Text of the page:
Friday, July 9, 2010

What It's Like

When my daughter was a toddler, my friend Dean asked me what it's like being a mother. I tried to think about how to describe it to him, a thirty five year old perennial bachelor, in terms that he could understand. I asked him if he had ever gotten stuck taking care of a friend at college who was really, really drunk and maybe tripping on acid, too. "That's what it's like," I said. At a social event, you turn your back for what seems like a moment and when you turn back around, your child is completely naked spreading yogurt dip on her private parts. And then eating it. At the park, where you turn away for just a second, one single second, you turn back around to find her chewing on a cigarette butt. And you spend a lot of time trying to reason with someone who is resisting you, uncoordinated, stumbling around. You talk in a loud voice, as if the problem is that they just can't hear you, saying things like, "I KNOW YOU DON'T LIKE THE CAR SEAT, BUT YOU HAVE TO GET IN THE CAR SEAT. IT'S THE LAW. I WILL GET YOU OUT OF THE CAR SEAT WHEN WE GET HOME. JUST LIKE WE ALWAYS DO. OKAY? I'M SORRY, I'M FORCING YOU INTO THE CAR SEAT NOW. IT'S OKAY." They are constantly falling down, hitting their heads, sobbing, getting back up again, falling down, hitting their heads, and... sobbing.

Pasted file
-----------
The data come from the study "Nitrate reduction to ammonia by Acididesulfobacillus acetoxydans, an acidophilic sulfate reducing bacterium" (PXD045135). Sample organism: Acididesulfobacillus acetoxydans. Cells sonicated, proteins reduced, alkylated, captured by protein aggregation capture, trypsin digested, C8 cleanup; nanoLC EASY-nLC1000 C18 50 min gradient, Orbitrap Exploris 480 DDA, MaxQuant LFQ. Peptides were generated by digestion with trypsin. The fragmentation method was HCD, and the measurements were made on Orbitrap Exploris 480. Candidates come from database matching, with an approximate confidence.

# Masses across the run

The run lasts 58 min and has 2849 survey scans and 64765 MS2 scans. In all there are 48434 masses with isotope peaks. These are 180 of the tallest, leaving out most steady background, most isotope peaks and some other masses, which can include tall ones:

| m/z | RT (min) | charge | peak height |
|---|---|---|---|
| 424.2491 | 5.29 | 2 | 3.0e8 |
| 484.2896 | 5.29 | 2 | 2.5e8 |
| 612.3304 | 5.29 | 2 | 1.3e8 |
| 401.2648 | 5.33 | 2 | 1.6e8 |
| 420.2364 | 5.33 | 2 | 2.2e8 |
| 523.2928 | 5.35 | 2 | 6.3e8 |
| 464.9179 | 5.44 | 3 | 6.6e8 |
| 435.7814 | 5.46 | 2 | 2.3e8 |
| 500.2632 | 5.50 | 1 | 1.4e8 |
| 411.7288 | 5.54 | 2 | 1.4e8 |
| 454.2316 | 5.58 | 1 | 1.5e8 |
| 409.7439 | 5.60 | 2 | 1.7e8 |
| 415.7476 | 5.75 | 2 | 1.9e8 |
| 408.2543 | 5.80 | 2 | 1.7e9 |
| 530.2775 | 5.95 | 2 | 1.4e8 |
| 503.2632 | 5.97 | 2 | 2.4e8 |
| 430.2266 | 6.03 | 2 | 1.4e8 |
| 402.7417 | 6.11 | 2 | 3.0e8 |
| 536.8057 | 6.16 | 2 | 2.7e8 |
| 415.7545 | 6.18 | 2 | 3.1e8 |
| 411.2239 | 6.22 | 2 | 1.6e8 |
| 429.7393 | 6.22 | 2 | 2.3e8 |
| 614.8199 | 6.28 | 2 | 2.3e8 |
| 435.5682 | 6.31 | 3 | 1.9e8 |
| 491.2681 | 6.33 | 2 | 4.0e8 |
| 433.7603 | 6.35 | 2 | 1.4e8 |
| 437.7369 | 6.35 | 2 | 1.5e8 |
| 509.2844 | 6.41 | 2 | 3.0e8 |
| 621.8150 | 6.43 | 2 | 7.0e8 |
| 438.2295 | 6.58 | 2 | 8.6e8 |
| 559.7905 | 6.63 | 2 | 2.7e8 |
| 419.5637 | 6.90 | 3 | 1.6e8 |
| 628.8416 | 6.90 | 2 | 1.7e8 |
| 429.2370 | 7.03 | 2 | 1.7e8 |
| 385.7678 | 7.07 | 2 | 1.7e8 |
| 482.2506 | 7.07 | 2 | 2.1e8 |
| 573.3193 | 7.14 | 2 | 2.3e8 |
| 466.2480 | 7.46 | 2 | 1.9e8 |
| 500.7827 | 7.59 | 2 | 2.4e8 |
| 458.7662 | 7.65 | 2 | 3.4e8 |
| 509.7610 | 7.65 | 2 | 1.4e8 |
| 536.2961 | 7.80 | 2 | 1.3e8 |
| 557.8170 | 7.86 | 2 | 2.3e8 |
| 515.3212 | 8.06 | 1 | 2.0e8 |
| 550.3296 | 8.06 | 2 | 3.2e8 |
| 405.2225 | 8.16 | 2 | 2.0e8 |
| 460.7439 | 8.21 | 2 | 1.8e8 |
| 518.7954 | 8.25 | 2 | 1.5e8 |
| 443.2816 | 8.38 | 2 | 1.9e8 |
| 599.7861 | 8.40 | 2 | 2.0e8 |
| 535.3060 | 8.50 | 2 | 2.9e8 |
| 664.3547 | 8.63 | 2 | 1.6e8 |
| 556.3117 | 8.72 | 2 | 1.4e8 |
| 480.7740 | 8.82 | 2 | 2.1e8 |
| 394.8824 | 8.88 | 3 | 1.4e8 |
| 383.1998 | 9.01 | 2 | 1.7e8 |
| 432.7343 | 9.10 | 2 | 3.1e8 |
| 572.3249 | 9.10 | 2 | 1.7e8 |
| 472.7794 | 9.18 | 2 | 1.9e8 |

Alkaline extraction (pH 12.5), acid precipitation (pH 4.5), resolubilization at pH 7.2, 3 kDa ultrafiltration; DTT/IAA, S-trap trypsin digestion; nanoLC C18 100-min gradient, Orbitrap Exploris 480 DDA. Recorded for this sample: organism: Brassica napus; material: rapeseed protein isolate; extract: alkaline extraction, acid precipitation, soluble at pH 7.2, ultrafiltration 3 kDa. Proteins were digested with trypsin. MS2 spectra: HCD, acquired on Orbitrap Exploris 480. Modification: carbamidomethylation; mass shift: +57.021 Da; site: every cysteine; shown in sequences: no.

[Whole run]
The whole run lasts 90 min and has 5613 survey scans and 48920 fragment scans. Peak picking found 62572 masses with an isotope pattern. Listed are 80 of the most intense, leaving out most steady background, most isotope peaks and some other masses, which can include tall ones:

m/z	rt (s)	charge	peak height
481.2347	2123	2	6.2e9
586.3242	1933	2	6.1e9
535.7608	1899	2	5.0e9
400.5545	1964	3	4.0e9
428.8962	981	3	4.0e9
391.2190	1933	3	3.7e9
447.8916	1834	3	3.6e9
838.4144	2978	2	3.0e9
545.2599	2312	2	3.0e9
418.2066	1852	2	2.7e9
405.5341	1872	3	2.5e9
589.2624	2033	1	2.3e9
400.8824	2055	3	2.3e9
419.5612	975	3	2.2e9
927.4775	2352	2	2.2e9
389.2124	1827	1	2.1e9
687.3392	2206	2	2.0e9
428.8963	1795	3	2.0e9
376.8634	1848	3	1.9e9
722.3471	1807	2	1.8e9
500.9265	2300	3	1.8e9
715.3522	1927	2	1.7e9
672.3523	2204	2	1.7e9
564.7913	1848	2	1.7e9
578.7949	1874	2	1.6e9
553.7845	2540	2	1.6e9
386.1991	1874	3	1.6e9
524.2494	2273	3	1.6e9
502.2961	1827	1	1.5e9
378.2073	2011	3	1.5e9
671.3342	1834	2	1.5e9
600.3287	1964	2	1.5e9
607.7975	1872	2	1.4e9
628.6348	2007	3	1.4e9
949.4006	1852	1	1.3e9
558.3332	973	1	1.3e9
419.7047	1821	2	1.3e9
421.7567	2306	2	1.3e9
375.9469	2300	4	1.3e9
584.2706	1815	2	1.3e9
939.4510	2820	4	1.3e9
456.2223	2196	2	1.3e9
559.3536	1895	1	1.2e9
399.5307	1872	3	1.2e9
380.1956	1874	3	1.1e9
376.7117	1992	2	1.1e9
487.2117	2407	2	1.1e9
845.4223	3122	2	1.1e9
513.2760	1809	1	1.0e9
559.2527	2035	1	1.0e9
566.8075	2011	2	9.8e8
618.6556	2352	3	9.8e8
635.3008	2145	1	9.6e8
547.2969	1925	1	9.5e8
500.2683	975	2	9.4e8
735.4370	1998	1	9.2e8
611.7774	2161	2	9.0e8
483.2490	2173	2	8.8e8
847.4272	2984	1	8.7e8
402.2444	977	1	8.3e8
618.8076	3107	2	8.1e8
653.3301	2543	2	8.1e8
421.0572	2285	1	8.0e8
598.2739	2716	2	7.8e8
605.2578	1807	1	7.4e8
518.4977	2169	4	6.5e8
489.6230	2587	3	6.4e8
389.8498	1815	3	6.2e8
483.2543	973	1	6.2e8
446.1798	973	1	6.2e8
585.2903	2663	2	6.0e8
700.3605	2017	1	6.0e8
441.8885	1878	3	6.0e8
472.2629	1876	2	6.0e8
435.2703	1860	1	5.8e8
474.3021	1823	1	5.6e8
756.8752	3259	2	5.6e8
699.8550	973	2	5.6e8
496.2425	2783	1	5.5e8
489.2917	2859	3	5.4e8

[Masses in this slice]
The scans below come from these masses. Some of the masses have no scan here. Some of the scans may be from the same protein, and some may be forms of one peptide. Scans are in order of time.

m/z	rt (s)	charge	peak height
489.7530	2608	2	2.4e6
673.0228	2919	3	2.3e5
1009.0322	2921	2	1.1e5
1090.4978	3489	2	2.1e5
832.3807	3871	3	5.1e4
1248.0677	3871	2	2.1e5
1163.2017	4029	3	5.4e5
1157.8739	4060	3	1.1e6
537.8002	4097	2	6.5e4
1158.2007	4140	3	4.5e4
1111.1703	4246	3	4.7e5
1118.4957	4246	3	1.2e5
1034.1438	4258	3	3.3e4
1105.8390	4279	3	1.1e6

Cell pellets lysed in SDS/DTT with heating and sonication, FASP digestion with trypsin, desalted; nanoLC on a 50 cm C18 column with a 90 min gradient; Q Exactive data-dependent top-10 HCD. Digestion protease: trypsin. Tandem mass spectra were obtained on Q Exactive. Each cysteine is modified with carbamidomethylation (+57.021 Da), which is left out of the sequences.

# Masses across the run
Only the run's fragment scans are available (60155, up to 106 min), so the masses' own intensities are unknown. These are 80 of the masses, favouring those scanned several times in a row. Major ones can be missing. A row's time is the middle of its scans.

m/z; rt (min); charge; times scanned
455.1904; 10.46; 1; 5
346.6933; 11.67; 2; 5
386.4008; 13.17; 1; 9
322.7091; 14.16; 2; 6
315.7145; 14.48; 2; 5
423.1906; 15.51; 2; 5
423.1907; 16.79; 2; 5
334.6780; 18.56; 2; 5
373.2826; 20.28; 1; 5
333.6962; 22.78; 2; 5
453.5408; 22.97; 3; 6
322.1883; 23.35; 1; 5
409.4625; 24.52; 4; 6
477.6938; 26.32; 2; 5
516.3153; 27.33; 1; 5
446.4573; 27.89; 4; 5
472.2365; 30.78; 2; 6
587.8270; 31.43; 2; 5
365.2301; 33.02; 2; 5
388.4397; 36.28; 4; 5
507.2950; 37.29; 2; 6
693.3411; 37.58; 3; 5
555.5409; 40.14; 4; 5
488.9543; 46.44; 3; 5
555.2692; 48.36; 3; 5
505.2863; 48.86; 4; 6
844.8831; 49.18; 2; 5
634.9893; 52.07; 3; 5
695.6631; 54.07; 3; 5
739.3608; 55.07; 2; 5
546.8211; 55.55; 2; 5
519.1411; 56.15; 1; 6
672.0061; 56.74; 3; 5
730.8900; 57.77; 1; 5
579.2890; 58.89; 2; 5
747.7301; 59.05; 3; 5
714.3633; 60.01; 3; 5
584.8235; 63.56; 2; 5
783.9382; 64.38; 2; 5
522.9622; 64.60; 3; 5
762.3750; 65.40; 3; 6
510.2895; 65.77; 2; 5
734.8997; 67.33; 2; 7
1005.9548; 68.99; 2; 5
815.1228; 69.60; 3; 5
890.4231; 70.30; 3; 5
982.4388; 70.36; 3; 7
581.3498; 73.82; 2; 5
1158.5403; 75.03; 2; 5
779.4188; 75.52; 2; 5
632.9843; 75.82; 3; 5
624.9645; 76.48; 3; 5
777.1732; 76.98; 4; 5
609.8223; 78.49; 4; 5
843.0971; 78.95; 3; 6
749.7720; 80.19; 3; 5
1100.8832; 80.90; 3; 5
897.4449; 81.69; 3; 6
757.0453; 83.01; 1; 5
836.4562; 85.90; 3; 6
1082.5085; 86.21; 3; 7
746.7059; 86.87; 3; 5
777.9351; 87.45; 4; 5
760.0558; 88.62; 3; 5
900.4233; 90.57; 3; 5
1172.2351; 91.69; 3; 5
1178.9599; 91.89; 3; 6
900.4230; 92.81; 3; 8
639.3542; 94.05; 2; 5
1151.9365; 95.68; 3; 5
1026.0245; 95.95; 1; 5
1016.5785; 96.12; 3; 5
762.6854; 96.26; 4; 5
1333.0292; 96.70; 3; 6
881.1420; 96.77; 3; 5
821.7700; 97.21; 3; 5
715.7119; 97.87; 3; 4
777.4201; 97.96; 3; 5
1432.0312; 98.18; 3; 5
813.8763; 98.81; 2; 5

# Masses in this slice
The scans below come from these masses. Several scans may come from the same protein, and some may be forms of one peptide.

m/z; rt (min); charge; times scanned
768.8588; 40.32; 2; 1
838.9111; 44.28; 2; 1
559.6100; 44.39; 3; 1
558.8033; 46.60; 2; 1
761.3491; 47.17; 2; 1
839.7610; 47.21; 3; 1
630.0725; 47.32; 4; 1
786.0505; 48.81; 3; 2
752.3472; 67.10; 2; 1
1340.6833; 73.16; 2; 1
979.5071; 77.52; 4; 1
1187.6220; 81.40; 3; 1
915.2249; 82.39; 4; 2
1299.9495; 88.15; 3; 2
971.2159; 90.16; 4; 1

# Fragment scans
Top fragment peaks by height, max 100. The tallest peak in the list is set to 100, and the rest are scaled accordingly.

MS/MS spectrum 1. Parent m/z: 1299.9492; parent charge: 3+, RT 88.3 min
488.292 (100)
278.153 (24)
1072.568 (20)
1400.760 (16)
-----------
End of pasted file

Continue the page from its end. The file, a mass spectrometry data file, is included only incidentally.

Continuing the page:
But just like your wasted college friend, they have these sublime moments of seemingly divine comprehension and connection. Waving their hand around in a sunny spot on the floor and laughing. Chasing pigeons as if they know what to do if they actually catch one. Rolling around in the grass with no thought, only the sheer joy of sensation. They will suddenly, when you don't expect it, give you a big hug, look you straight in the eye, and tell you they love you, so open hearted that your heart can only open in response. They are immersed in the moment in a way that's not possible if you're not drunk, enlightened, or under the age of five. And as nice as all that is, you still can't wait until they pass out for the evening so you can have a little time to yourself before you pass out, only to wake up and do it all over again the next day.

When your friend finally crashed, you may have taken a few photos to post online, or share with friends in some other format. The same is true when you have little children, only more so. My husband and I could not wait until our daughter was asleep--we were so exhausted--and then we would spend those few hours of potential "down" time looking at pictures of her on the computer. Unless your college friend was really hot, the comparison likely ends here. But up to this point, seriously, it's the same basic deal, only much more extreme. Your patience must extend considerably beyond a six hour odyssey holding the hand of someone who overdid it at a frat party. This is why nature makes little children so incredibly beautiful that it just doesn't feel right to abandon them.